Personally, I’ve had great luck with a cooling gel and charcoal-infused memory foam leg pillow, intended to be wedged between your thighs or calves for side sleeping. I initially stumbled on it while searching for a new, side sleeper-specific pillow for my head, and it alleviates hip tightness and soreness by putting the legs in a more ergonomic position while also cooling them.
If you toss and turn often while sleeping like me, the pillow’s likely to end up on the floor, at the foot of the bed, or even tossed across the room on some mornings. But it’s a major upgrade from a regular pillow wedged between your knees and it cools my inner thighs (an area I find particularly irksome when overheated) quite well.
Consider a fan by your bed or even between your sheets
Dr. Revelle notes that fans, including undersheet fans, “are a pricey but interesting option for chronic nighttime sweaters.” Consider trying a regular fan positioned at mattress level first to see if a constant breeze makes a difference (or just makes for a blustery bedroom environment) before nabbing a device expressly for sleeping.
Dyson makes hybrid fan/air purifier options that are ultra-quiet, thanks to their bladeless design, and can be easily moved around the house when not being used at night. They’re also attractive enough to moonlight as a chic decor accessory. Some models are Wi-Fi-enabled so you can control the airflow via your phone or Amazon Alexa in a sleepy daze if you wake up mid-slumber in need of more or less breeze.
If that doesn’t cut it, try an undersheet fan, which creates breeze between the sheets instead of just in the general direction of the bed. This is especially great if you sleep with a partner who likes a much toastier, breeze-free sleeping experience.
Bedjet’s devices get tucked under the bed or mounted vertically if there’s no under-bed space (such as a platform bed frame, or if you use every precious inch under the bed for storage), with a tube that tucks between the sheets at the foot or side of the bed to control airflow. They’re equipped with a remote and smartphone connectivity to control the flow via the company’s app. The newest model is a pricier, souped-up version of the V2 iteration here (though you might want to try the V2 before investing even more), and it’s 30% smaller. Another undersheet fan brand to check out is bFan, which is tube-free and thus keeps airflow more fixed in place (albeit, less concealed visually) than BedJet’s construction. It’s also around half the price of BedJet’s models.
Wear PJs best suited for sweat and overheating
To minimize perspiration and increase comfort while sleeping, be sure to scrutinize your sheets and your sleepwear.
Opt for natural fibers known for being breathable, like cotton and bamboo, instead of synthetic materials. I love the paper-thin, ultra-soft pieces from Saint Haven, a brand designed for sensitive skin, particularly eczema, as well as Lusome’s line of cooling PJs and loungewear, which include some pretty, lace-trimmed and piped styles that look far more stylish than most cooling sleepwear brands.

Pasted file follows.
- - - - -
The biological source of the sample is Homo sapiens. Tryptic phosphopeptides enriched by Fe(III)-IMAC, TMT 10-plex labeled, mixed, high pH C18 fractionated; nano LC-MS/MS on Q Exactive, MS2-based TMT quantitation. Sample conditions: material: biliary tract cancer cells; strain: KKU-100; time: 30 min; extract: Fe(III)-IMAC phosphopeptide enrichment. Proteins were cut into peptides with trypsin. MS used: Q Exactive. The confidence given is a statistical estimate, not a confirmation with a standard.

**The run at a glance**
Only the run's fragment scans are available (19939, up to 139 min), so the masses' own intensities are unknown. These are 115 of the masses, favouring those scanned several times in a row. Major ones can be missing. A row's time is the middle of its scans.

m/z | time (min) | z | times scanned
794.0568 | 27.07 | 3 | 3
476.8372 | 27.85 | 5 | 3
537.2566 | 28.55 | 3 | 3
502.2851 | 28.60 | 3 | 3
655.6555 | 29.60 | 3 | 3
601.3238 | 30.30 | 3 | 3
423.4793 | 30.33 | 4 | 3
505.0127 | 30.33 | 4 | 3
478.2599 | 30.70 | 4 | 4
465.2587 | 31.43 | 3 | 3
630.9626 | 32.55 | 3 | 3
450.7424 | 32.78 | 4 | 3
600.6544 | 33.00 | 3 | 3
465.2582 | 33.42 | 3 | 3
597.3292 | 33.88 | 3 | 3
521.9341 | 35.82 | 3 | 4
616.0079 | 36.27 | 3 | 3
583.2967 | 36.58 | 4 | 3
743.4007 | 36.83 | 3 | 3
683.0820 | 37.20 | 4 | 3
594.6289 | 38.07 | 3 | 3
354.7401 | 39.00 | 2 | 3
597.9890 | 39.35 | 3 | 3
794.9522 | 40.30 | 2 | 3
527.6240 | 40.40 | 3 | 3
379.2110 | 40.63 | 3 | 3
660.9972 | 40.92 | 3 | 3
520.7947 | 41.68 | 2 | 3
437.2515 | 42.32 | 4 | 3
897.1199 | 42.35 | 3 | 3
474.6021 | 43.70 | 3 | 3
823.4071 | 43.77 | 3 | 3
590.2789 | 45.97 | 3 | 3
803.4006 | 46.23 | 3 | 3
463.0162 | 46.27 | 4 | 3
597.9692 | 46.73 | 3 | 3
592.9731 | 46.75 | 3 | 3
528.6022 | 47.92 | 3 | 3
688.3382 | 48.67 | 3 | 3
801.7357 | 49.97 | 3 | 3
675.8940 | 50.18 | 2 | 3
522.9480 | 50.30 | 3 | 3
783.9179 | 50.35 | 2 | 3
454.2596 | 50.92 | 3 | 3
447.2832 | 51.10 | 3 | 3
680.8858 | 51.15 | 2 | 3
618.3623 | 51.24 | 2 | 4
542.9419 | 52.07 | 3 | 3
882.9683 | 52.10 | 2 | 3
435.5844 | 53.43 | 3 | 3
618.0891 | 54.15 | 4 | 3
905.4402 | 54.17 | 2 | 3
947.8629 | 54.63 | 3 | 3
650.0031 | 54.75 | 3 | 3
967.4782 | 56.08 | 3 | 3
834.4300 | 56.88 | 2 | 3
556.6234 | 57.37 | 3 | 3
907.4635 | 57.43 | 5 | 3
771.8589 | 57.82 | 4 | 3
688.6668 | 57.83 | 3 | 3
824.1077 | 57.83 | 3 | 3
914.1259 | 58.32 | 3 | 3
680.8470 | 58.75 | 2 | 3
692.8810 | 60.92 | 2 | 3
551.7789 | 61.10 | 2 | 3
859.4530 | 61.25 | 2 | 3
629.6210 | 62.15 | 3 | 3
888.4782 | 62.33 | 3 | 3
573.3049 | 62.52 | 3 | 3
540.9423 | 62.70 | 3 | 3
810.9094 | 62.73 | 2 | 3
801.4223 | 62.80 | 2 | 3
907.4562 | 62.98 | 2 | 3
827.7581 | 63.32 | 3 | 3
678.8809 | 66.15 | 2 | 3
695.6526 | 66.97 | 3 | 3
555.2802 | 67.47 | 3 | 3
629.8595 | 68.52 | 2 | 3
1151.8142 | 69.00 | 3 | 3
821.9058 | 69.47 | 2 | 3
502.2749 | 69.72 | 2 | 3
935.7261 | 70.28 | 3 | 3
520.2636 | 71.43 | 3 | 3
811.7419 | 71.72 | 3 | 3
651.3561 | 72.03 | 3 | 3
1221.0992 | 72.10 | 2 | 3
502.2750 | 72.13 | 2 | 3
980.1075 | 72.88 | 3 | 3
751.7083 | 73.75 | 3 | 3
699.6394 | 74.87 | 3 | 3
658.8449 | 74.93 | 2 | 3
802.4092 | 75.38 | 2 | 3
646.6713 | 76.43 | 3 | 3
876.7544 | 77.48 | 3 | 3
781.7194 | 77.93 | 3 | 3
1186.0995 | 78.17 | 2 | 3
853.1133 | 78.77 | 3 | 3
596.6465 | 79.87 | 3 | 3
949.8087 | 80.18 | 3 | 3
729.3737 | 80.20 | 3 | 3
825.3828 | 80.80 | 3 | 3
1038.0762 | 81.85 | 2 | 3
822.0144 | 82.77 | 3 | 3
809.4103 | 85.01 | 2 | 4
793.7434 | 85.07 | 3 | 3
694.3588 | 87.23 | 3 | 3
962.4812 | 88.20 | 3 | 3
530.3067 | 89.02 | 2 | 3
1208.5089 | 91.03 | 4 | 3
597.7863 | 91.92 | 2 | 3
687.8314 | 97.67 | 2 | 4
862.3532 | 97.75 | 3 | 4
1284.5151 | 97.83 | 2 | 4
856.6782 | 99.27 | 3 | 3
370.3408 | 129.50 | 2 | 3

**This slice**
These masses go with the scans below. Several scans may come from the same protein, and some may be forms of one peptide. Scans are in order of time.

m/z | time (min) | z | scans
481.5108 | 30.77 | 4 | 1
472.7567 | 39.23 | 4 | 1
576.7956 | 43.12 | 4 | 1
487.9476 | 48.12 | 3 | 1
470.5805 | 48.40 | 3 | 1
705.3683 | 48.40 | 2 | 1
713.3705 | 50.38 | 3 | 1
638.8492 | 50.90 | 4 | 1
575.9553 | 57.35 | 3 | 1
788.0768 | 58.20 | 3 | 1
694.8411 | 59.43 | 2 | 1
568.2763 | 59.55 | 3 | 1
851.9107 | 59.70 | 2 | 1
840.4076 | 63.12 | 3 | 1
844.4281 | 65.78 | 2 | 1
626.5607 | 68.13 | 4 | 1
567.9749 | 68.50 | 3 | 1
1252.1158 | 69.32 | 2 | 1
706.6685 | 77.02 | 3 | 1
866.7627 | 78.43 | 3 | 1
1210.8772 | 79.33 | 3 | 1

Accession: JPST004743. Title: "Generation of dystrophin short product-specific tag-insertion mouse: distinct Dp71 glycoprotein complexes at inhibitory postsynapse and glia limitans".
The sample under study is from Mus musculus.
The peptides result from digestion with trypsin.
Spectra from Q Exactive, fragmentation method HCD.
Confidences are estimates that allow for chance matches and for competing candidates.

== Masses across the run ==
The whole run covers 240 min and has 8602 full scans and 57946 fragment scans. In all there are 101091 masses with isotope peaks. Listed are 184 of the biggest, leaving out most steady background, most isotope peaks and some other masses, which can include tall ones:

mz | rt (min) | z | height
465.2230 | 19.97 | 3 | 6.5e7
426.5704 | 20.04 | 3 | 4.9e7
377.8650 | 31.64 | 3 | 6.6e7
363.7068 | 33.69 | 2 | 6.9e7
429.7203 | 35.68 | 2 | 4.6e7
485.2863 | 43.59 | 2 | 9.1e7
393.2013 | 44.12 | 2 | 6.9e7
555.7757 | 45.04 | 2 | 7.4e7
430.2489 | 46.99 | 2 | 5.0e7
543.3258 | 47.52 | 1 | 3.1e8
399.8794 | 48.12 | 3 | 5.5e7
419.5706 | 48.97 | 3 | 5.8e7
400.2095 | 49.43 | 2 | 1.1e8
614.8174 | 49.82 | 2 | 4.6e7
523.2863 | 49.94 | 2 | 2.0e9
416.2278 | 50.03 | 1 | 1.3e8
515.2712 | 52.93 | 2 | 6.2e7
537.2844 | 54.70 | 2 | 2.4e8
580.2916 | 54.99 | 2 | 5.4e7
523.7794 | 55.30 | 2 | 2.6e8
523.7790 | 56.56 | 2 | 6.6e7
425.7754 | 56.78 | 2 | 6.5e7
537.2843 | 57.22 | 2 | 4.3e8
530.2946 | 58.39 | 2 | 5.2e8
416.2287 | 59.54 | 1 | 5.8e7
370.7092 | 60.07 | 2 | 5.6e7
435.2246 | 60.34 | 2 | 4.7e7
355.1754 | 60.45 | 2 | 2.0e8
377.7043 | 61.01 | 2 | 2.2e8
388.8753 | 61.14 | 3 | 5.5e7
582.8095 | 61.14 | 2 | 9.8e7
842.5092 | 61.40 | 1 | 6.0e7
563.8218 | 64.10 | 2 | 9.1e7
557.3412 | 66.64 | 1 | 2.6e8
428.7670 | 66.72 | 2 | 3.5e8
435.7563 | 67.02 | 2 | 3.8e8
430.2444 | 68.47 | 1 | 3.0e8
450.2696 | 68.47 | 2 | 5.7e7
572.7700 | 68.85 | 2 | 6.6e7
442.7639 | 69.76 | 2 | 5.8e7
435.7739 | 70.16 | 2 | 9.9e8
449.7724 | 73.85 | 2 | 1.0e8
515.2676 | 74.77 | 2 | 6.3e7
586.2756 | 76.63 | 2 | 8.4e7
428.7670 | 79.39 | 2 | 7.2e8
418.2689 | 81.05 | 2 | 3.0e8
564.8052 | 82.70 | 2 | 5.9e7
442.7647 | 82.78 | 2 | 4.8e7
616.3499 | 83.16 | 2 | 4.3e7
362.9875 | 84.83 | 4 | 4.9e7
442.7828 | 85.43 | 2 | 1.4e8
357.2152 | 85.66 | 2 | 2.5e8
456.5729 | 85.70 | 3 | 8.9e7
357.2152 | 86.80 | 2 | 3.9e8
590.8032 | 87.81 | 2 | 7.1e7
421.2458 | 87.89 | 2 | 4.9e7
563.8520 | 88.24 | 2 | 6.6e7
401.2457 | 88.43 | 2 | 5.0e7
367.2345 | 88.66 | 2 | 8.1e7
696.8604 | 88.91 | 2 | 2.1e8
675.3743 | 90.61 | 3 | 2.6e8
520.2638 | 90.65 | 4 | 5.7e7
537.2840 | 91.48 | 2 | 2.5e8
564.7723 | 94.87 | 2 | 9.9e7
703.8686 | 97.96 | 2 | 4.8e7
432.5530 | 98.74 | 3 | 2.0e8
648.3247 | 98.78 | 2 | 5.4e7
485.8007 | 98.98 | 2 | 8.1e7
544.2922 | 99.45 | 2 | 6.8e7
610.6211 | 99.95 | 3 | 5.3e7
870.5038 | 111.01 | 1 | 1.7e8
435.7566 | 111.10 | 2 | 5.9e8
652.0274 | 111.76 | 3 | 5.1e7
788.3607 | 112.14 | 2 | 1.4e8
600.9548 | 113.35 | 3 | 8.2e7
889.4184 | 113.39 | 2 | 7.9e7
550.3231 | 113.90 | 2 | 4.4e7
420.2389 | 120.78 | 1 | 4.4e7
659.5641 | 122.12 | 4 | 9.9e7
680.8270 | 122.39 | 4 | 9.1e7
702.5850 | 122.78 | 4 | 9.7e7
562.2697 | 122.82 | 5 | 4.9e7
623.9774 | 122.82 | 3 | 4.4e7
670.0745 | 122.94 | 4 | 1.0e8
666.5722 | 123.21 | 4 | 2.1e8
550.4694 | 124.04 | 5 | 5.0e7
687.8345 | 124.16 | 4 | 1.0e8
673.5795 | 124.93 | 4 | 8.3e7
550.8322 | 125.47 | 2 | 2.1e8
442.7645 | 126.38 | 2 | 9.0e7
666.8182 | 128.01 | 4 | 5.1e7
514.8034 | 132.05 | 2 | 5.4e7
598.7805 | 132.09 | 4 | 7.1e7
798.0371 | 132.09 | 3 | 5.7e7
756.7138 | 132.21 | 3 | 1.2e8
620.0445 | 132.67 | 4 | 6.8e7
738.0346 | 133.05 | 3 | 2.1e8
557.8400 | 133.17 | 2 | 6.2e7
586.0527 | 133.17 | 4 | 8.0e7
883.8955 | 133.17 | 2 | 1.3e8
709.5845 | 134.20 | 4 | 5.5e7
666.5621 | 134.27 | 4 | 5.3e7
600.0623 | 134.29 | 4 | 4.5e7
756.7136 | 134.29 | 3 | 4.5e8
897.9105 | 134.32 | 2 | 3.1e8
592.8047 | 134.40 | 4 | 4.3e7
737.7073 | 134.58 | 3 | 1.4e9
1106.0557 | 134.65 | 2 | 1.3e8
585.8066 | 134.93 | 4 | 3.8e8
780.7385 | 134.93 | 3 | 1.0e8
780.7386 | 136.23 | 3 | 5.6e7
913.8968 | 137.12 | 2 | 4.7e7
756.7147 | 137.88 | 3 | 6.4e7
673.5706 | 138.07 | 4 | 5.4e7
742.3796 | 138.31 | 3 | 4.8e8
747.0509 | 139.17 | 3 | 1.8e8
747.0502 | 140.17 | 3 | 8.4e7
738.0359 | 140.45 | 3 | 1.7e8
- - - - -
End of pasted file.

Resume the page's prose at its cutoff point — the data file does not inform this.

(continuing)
Neither are cheap, but from personal experience, I can attest to how extremely comfortable and game-changing both brands’ pieces are for sweaty sleepers. For much more affordable alternatives check out Uniqlo’s AIRism line, which is priced at $20 or less per item; options are much more limited than Lusome or Saint Haven’s styles, and include basic silhouettes like a tank or pair of leggings.
Create and stick to a pre-bedtime ritual to chill out mentally and physically
Make a point of building some time to mellow out before turning in each night.
“Sweating is mediated by several different body systems; some are more adaptable to at-home intervention than others,” Dr. Revelle says. “The sympathetic nervous system, which is the regulator of the ‘fight or flight’ stress and sweat response, ramps up in response to anxiety and tension, but can be offset by a relaxing nighttime routine.”
That wind-down ritual could include meditation, progressive muscle relaxation, and focused breathing exercises, for example, which “have all been shown to reduce sympathetic nervous system activity,” she says. Try adding a meditation app like Headspace to your evening routine to help zen out mentally for a chiller night’s sleep.
If you’re thinking that there are many tips here, you’re right. Dr. González acknowledges: “Avoiding triggers is half the battle.” In addition to tweaking a couple of aspects of your evening routine, she recommends bringing in the experts if there isn’t enough improvement. “See a board-certified professional who can provide you with the right treatment approach,” Dr. González advises, which could include Drysol, a prescription-strength antiperspirant; Qbrexza, antiperspirant wipes; or Robinul, an oral medication that can be taken to decrease sweating. A more targeted option, if the dampness primarily afflicts the underarms: Botox injections, or the more permanent option of laser treatments.